Some words and rituals in Catholic weddings in Alaska will change, beginning this fall — and Anchorage Archbishop Roger Schwietz believes those changes are part of a needed response to secular efforts to redefine marriage.
Last June the Vatican approved a new English translation of the Rite of Marriage — the instructions and prayers for Catholic weddings. In an interview with the Catholic Anchor, Archbishop Schwietz said the translation — which more closely mirrors the rite’s original Latin — and the marriage rite’s new name — the Order of Celebrating Matrimony — honor the sacred nature of marriage.
“The new rite is focusing more on the sacrament of matrimony,” he said, adding that “there’s more of a sense of the family…the family of the church, the new family that will be established. They are ways in which I think the church is responding to the secularization of what they [some in the secular world] call ‘marriage.’”
Archbishop Schwietz said the “much better” translation elevates the language of the matrimonial ceremony. For instance, the scripturally-referenced blessings are now “almost poetic,” he explained.
The revised rite also provides presiders greater “clarity,” he said, as to the three different scenarios in which a wedding may take place — namely, within Mass, without Mass, and between a Catholic and a catechumen or non-Christian.
“It’s easier to have a sense of what should be done, so there’s less guesswork on the part of the presider when he’s working with the bride and groom for planning purposes,” he explained.
Archbishop Schwietz noted the newly translated rite also provides more choices in prayers and readings — one of which must explicitly speak of marriage — which he said should “assist in making choices that fit for the particular couple.”
Deacon Mick Fornelli is director of deacon ministry and formation for the Anchorage Archdiocese who also prepares couples for marriage. In mid-September Deacon Fornelli led a day of presentations on the new rite for archdiocesan clergy and laity involved in marriage.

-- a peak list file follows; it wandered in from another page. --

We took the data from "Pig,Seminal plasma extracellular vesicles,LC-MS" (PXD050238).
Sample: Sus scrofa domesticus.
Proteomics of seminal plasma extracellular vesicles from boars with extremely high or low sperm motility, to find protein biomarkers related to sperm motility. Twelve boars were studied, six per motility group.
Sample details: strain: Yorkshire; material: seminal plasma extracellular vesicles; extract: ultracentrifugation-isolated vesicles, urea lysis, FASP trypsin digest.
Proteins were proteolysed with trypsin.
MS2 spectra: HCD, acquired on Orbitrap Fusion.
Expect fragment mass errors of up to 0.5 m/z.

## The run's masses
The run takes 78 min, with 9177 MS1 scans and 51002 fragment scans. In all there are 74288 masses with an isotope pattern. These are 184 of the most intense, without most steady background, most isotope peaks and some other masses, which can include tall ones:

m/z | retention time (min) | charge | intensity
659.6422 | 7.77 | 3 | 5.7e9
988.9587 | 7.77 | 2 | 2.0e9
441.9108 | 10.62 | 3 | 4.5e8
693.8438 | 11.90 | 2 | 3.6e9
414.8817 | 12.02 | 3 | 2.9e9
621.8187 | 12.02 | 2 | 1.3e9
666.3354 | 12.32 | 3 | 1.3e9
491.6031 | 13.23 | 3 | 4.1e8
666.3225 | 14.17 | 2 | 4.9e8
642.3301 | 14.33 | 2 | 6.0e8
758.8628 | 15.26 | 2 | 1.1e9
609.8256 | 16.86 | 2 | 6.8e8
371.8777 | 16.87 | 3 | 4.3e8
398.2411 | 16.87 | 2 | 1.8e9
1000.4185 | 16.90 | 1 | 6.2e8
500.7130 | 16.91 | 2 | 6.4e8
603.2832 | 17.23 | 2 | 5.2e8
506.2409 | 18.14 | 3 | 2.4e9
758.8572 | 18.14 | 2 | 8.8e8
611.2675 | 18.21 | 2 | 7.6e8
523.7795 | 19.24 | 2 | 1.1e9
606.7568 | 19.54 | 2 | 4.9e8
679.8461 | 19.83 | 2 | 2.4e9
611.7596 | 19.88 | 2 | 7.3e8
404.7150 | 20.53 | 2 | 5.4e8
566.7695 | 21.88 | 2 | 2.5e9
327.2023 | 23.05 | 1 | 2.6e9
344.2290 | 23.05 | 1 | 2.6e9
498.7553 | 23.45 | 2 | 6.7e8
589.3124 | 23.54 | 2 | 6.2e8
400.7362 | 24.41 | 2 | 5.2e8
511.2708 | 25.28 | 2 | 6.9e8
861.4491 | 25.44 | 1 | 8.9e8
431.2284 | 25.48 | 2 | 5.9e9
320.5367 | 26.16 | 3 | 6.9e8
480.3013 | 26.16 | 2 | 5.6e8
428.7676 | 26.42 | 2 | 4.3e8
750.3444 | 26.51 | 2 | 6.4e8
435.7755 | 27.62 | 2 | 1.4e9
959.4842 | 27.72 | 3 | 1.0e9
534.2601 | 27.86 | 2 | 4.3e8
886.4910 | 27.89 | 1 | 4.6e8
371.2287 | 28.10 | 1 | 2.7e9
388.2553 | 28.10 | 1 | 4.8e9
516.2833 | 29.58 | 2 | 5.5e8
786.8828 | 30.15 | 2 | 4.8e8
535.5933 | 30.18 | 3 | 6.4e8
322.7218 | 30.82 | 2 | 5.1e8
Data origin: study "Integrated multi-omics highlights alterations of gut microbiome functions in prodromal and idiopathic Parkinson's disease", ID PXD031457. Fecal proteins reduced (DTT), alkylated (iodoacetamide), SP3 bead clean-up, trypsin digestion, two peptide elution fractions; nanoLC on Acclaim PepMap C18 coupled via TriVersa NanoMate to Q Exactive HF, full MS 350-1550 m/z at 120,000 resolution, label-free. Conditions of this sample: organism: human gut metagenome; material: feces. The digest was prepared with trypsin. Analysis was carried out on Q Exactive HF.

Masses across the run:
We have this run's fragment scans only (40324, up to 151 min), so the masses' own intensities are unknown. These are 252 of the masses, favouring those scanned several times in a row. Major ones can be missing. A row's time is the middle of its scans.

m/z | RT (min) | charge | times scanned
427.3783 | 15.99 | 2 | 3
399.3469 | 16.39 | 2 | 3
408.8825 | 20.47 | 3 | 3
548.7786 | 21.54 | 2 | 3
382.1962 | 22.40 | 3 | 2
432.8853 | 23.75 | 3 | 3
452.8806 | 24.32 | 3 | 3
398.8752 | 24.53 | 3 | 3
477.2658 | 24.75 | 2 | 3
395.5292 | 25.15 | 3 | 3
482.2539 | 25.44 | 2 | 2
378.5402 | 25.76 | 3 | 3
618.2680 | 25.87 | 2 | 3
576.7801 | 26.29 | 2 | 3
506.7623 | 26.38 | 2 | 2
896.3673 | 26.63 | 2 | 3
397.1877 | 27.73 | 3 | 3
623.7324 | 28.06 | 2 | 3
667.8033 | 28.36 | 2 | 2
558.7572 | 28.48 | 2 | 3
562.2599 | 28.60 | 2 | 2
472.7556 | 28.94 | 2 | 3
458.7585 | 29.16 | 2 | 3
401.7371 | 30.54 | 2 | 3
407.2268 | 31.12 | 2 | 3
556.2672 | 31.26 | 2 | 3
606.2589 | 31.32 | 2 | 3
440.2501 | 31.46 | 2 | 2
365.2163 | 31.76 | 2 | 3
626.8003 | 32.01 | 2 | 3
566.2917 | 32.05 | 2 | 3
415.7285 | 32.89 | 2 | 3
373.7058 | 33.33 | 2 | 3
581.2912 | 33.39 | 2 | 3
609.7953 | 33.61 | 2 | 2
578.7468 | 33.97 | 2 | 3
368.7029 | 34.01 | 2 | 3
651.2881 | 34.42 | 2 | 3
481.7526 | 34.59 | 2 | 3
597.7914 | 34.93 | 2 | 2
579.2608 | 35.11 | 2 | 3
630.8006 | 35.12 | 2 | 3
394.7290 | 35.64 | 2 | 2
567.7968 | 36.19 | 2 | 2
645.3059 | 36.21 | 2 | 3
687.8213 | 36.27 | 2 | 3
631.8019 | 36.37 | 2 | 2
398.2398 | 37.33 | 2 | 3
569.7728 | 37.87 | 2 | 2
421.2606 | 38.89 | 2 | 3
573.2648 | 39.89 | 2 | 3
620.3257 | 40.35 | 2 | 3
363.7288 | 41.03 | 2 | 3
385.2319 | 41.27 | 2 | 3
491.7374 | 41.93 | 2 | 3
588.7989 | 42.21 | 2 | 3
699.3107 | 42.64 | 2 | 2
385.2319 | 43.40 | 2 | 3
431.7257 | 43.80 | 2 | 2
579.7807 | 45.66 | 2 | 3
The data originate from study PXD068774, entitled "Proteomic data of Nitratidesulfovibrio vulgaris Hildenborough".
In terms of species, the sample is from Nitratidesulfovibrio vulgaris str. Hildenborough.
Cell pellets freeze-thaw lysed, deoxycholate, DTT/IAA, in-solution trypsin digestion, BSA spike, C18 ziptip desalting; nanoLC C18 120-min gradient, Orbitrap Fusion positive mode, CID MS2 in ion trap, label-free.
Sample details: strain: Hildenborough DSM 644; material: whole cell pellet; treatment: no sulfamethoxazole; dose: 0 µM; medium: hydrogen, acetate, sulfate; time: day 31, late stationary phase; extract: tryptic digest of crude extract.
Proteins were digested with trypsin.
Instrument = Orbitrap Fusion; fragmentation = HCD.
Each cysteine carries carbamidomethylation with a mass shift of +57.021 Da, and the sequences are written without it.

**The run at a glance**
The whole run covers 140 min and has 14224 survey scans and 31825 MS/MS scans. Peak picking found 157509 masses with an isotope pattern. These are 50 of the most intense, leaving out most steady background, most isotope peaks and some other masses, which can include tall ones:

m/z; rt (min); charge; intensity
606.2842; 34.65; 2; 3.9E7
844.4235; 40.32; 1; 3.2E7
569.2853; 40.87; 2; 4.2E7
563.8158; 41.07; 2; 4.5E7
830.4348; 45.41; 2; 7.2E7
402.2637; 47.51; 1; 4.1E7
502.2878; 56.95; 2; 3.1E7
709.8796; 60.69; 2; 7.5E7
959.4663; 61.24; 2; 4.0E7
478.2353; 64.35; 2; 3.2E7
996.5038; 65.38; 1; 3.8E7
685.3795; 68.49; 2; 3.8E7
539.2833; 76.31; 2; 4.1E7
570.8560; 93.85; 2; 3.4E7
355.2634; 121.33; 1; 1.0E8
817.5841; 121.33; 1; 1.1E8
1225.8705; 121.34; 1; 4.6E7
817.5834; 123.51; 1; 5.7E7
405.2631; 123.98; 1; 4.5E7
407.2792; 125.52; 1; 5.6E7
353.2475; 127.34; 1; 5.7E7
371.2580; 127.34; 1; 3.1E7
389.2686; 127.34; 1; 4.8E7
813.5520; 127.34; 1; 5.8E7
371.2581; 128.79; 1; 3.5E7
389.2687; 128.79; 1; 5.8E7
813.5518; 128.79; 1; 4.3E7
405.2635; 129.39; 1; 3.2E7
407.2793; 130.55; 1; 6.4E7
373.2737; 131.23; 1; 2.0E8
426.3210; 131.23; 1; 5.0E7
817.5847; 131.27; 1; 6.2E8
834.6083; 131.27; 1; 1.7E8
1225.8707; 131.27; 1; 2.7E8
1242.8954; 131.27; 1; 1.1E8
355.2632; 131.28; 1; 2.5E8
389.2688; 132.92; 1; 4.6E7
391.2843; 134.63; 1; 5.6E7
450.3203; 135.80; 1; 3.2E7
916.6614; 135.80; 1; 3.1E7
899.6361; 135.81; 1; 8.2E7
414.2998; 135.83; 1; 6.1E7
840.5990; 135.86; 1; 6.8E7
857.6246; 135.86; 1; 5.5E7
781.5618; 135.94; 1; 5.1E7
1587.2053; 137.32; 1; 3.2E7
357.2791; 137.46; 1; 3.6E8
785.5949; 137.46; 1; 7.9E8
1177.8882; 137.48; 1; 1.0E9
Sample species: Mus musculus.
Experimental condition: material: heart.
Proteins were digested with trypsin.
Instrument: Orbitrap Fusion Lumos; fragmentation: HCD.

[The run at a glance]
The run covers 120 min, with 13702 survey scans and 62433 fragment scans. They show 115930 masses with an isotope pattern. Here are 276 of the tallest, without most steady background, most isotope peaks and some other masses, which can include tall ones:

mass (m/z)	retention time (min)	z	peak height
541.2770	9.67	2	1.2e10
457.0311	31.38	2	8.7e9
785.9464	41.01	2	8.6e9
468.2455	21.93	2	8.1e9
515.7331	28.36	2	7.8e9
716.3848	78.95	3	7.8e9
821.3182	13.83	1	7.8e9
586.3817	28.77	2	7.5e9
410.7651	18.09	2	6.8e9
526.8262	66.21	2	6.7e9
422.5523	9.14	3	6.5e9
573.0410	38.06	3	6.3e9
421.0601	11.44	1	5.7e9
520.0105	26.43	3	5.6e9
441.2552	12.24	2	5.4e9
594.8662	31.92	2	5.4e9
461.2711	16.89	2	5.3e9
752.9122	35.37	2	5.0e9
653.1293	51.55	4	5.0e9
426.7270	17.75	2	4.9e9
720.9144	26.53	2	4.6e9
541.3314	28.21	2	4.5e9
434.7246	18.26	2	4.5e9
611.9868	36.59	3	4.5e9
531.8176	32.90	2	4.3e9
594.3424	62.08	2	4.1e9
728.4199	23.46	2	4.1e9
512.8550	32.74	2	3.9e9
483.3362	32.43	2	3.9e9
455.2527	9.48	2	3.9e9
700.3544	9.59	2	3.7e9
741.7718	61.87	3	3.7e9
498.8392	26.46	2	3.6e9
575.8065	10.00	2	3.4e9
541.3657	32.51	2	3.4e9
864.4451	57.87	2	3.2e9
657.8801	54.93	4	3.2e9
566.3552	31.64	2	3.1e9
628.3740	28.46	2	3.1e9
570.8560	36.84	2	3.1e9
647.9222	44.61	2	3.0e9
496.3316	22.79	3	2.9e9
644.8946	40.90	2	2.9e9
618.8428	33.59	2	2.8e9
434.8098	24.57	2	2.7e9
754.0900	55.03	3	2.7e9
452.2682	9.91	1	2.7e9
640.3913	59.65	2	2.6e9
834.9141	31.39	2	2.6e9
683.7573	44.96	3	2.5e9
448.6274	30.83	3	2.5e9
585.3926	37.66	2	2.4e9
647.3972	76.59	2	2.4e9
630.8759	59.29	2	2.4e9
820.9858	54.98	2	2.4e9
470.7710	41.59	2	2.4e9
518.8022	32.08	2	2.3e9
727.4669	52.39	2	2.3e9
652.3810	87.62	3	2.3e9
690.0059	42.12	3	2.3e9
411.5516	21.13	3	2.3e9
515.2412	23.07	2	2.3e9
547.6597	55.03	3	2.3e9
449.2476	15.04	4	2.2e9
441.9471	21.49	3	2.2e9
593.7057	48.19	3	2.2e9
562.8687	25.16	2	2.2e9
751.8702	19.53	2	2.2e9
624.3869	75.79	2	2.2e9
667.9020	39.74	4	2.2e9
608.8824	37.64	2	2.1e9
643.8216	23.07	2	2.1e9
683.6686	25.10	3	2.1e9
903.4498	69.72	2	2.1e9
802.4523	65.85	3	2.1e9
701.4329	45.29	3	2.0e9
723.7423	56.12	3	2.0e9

Deacon Fornelli noted the changes in the rite honor the “partnership” between the man and woman — which he said is important because they are a “sign of the sacrament.” The nuptial blessing references the bride and groom by name and “calls them together,” he said. Moreover, the bride and groom now may process into the church together.
“You have the couple coming and approaching the altar together. There’s that union that comes up and represents them,” he said.
Deacon Fornelli observed the Catholic Church considers marriage sacred because “God considers it sacred.” Indeed, the Catholic Catechism explains, “God himself is the author of marriage;” it is “not a purely human institution.” The matrimonial covenant between man and woman is “by its nature ordered toward the good of the spouses and the procreation and education of offspring; this covenant between persons has been raised by Christ the Lord to the dignity of a sacrament.”
Archbishop Schwietz explained marriage is a “God-given gift” from the creation of Adam and Eve, whom God intended be joined as a “family.” In its life-creating potential, he said, marriage “enables us to be like God” — and that’s important to those “who believe in the God of creation and redemption.”
All Catholic dioceses across the U.S. must begin using the newly translated rite by December 30, the feast of the Holy Family. Archbishop Schwietz said he will employ the new rite for a wedding he will officiate on Oct. 8 at St. Andrew Church in Eagle River.
The new translation applies to Catholic weddings in the vernacular — or English language — in the United States. Catholics still may marry in the extraordinary form of the Mass, which is celebrated in Latin.